Controlling Diabetes Through Exercise, Proper Diet, Nutrition

John Temple, 58, has a family history of diabetes, so it was not surprising when he starting experiencing pre-diabetic symptoms, namely, increased blood sugar levels, extreme thirst, and frequent urination. However, instead of letting his condition control him, he took control of it by committing himself to eating a healthier diet and following a daily exercise program.

According to the American Diabetes Association (ADA), 21 million people have full on diabetes while as many as 54 million are thought to have pre-diabetes.

"Pre-diabetes is a condition that occurs when a person's blood glucose levels are higher than normal but not high enough for a diagnosis of type 2 diabetes, which results in insulin resistance," the ADA said.

Insulin, a hormone produced in the pancreas, is essential for converting sugar, starches, and other food into energy from which the body draws upon for daily life.

While the cause of all types of diabetes continues to be a mystery, the ADA claims that genetics, obesity and lack of exercise all seem to play major roles and need to be addressed when preventing and controlling the disease.

And that is exactly why Temple contacted Ted Johnson, a personal trainer and health and fitness consultant. Together they came up with an effective exercise plan specifically designed to boost his energy, lower his blood sugar levels and shed excess weight.

While some medications can delay the development of diabetes, studies have found that regular exercise and a healthy diet work better and have lasting positive results without the side effects.

"Exercise causes a reduction in insulin resistance and improves insulin sensitivity," Johnson said.

So, how did he guide Temple to a healthier lifestyle?

At first, they went for a daily power walk in Central Park, followed by exercises that Temple could perform in his New York City apartment which included stretching, push-ups, squats, abdominal exercises and weight training.

Templecontinued to follow his personalized program, and as his strength and stamina increased, he started jogging and doing more advanced exercises at home.

"At the same time," Johnson said, "Mr. Temple made positive changes to his diet and eating habits and over the course of a few months, the symptoms he was experiencing went away."

Johnson recommended consistently exercising five to six days a week to see profound differences.

"Just like a person would be diligent about taking their medication, the exercise should be considered like a prescription and a session should not be missed.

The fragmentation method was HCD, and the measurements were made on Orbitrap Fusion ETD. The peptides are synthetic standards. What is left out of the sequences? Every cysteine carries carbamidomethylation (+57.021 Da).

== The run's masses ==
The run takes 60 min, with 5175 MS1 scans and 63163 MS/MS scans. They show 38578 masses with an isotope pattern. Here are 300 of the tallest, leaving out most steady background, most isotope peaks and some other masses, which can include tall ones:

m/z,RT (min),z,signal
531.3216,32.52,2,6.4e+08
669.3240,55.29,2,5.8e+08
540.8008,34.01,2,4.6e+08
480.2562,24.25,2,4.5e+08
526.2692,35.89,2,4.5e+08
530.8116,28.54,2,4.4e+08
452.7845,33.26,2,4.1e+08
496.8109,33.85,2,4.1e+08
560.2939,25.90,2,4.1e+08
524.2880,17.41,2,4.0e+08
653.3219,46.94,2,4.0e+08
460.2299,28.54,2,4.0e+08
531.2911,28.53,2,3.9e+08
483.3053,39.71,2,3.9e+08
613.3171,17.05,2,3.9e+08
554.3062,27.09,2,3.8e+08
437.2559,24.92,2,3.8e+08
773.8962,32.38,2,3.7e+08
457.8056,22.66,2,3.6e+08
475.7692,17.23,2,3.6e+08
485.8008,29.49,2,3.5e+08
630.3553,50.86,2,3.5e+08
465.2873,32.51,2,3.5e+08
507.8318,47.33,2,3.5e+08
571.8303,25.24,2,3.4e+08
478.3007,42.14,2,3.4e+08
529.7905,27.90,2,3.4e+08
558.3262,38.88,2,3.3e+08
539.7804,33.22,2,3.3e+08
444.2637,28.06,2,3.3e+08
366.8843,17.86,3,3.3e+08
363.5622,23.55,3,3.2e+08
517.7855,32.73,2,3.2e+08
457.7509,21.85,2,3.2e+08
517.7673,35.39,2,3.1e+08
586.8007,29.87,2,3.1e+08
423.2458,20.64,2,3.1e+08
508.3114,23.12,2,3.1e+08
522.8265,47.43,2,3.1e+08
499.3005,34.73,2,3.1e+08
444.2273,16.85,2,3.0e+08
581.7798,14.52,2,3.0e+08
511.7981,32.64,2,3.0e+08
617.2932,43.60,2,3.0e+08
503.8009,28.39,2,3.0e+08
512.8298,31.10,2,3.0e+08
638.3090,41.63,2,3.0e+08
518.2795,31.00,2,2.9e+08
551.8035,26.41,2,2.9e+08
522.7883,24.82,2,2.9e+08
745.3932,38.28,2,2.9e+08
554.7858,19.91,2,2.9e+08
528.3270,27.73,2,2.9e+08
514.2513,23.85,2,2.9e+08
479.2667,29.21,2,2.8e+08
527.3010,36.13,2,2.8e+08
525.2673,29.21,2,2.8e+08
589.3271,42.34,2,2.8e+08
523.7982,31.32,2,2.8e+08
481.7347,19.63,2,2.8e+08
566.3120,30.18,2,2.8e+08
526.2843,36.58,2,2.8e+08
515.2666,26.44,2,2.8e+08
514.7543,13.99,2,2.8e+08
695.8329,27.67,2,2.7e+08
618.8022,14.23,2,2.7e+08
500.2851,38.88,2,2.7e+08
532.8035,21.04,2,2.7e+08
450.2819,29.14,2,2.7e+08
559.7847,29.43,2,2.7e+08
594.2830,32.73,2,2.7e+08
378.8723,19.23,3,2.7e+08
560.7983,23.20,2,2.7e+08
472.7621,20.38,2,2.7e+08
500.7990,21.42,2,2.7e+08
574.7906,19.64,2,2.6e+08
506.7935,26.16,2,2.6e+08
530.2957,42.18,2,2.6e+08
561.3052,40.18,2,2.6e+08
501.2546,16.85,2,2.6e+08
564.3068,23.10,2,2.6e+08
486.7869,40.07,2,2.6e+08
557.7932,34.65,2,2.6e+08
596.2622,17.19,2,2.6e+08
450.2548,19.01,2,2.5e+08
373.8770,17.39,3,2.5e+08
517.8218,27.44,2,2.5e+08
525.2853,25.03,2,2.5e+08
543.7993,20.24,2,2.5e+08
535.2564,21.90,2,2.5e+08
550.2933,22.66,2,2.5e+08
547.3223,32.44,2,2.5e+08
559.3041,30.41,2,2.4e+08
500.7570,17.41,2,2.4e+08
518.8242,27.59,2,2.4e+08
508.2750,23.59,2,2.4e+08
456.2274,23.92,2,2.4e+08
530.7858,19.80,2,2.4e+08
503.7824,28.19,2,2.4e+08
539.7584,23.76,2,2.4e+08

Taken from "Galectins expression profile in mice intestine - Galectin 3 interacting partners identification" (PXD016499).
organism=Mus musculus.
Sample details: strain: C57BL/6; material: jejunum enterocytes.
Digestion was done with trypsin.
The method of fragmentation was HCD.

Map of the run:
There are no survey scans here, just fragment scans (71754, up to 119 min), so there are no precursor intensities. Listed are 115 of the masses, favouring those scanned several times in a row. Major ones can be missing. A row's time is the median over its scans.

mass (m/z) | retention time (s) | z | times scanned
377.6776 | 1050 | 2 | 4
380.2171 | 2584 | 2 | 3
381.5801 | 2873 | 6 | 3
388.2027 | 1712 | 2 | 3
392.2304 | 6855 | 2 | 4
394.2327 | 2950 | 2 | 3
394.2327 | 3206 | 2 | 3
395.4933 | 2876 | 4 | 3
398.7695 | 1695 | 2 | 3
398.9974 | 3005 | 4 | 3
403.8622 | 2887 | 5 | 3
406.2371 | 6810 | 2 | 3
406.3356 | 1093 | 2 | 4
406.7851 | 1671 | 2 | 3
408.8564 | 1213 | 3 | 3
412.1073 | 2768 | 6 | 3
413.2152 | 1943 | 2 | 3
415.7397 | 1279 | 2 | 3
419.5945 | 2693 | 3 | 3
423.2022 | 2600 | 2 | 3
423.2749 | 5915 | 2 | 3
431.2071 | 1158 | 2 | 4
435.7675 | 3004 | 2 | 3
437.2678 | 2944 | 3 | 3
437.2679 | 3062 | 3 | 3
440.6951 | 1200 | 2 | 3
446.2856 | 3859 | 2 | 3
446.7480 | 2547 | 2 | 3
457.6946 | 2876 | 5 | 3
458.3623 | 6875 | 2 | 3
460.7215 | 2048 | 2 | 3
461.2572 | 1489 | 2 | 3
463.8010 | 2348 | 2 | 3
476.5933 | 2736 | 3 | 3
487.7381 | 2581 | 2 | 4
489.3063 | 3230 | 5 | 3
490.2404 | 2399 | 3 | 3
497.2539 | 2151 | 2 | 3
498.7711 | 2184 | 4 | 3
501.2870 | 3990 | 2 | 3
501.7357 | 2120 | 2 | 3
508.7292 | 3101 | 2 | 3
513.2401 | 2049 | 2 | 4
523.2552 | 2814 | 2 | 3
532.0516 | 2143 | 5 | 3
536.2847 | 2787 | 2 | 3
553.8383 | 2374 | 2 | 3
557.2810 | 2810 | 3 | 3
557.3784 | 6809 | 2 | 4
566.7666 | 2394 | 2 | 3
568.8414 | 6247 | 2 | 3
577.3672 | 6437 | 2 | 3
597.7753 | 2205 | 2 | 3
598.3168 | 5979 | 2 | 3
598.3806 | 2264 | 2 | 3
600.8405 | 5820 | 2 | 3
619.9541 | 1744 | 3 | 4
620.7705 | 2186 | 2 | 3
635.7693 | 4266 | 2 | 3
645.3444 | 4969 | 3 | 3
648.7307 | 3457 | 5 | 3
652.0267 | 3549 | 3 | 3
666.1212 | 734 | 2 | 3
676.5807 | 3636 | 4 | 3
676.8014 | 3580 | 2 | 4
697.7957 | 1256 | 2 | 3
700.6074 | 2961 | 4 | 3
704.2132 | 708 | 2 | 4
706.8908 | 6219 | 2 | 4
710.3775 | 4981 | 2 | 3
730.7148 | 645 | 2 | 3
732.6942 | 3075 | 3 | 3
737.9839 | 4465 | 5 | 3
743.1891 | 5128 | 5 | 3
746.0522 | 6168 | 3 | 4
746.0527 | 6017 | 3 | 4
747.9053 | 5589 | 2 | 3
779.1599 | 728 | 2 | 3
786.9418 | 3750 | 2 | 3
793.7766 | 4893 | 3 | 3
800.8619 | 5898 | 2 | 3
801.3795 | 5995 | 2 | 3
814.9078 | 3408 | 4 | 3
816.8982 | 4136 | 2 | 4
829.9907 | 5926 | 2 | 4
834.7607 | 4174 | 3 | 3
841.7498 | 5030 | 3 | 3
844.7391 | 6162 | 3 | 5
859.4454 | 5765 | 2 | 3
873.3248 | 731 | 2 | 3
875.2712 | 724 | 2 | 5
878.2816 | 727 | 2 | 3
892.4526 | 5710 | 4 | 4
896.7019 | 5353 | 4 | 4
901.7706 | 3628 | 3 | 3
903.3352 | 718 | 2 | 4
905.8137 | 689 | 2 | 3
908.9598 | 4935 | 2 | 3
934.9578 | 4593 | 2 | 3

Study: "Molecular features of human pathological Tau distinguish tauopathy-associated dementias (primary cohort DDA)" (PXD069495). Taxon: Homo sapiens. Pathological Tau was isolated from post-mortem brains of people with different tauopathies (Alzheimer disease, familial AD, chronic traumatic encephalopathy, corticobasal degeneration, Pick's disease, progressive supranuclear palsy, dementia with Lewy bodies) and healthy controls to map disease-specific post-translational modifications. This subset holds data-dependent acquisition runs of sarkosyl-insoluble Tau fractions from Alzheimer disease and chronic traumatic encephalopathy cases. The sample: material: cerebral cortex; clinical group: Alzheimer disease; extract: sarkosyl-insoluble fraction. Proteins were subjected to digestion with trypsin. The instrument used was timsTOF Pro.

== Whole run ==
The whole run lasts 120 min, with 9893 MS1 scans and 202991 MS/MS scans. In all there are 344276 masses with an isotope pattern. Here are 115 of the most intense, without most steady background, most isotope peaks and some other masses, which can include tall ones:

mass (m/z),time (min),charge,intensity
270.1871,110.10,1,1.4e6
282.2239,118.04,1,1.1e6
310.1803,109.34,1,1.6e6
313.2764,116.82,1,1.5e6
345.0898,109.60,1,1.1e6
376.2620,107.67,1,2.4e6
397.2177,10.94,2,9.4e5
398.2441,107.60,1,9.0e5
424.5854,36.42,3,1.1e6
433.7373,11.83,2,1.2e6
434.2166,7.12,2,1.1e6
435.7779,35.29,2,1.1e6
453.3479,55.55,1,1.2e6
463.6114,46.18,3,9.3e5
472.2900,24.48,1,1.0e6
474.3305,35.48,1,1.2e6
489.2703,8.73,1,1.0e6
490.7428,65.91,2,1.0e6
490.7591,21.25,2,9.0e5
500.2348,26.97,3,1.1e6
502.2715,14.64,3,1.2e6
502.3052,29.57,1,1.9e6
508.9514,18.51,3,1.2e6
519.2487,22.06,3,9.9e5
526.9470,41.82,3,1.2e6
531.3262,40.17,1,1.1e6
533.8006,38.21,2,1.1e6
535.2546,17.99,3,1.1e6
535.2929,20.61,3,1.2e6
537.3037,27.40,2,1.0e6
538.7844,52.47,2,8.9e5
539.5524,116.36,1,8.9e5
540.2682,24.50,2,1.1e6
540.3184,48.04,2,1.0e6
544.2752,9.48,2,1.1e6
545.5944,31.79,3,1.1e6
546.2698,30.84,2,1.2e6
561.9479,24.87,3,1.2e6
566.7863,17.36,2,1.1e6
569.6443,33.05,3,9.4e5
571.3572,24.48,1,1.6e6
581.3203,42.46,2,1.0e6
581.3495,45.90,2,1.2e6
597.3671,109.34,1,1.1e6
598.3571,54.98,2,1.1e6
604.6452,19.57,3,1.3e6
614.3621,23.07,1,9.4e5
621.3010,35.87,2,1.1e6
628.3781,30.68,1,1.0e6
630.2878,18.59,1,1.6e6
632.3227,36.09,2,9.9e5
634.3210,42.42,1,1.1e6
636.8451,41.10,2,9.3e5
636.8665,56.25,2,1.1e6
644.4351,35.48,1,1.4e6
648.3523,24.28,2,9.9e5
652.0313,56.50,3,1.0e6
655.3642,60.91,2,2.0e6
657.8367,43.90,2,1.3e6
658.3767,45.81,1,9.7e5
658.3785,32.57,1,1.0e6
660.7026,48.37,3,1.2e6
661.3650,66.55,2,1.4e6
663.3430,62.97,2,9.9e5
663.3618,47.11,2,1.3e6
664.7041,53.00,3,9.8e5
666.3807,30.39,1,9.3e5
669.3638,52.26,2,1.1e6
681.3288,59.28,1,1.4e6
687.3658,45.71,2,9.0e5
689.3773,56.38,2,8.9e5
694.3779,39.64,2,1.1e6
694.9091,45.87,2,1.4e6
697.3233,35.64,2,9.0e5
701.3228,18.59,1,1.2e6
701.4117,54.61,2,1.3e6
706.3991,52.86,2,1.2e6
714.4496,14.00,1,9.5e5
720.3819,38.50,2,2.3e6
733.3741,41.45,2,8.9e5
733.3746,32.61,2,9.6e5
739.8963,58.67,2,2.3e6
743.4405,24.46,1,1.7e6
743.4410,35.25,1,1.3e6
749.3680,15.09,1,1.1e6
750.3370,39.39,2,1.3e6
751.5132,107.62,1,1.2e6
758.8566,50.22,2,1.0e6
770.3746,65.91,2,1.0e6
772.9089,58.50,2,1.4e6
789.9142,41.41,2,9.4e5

Here is an example of an exercise program for the first month:

First Two Weeks:

— Stretching, power walking and/or rebounding

— 5 days a week power walking for 30 minutes

— Walk tall at a brisk pace just slightly leaning forward. Keep arms bent at 90 degrees swinging with the rhythm of the steps. Control your breathing in the rhythm of the steps.

— Rebounding for 20 to 30 minutes

— Rebounding is the gentle bouncing exercise done on a rebounder or mini-trampoline. The up and down bouncing movement and light jogging on the rebounder helps move the lymphatic system and increase circulation. The exercises can be broken up into two 10 to 15 minute sessions.

— Exercises include gentle bouncing, jumping jacks and light jogging

Third and Fourth Weeks:

— Stretching

— Power walking and/or rebounding for 40 minutes

— 6 days a week strength training with light weights

— 3 days a week squats — 10 reps, 3 sets

— Start by standing up with feet shoulder width apart. Lower the body, keeping your chin up and moving the hips back as if sitting in a chair. Maintain weight over heels and mid-foot. Lower to approximately 90 degrees of knee bend

— Shoulder Press with lightweights — 15 reps, 3 sets

— Hands start slightly above shoulder height with elbows bent. Bend knees just slightly and position feet shoulder width apart. Press the weights over the head until elbows are extended but not locked. Slowly return to the starting position.

— Push-ups — work up to 10 reps, 3 sets

— Hands slightly wider than shoulder width apart. Place toes or knees onto floor depending on your level. Keep the neck, back, hips and legs all in a line - plank position. Lower your body slowly towards the floor, inhale as you bend your arms. Straighten your arms and exhale as you raise your body

Johnson said that diabetes is a serious condition, but it is preventable and even reversible.

"Exercising on a regular basis and eating a healthy whole food diet can help tremendously in recovering a person's insulin sensitivity."

Note: Diabetics should always check their blood sugar before and after exercise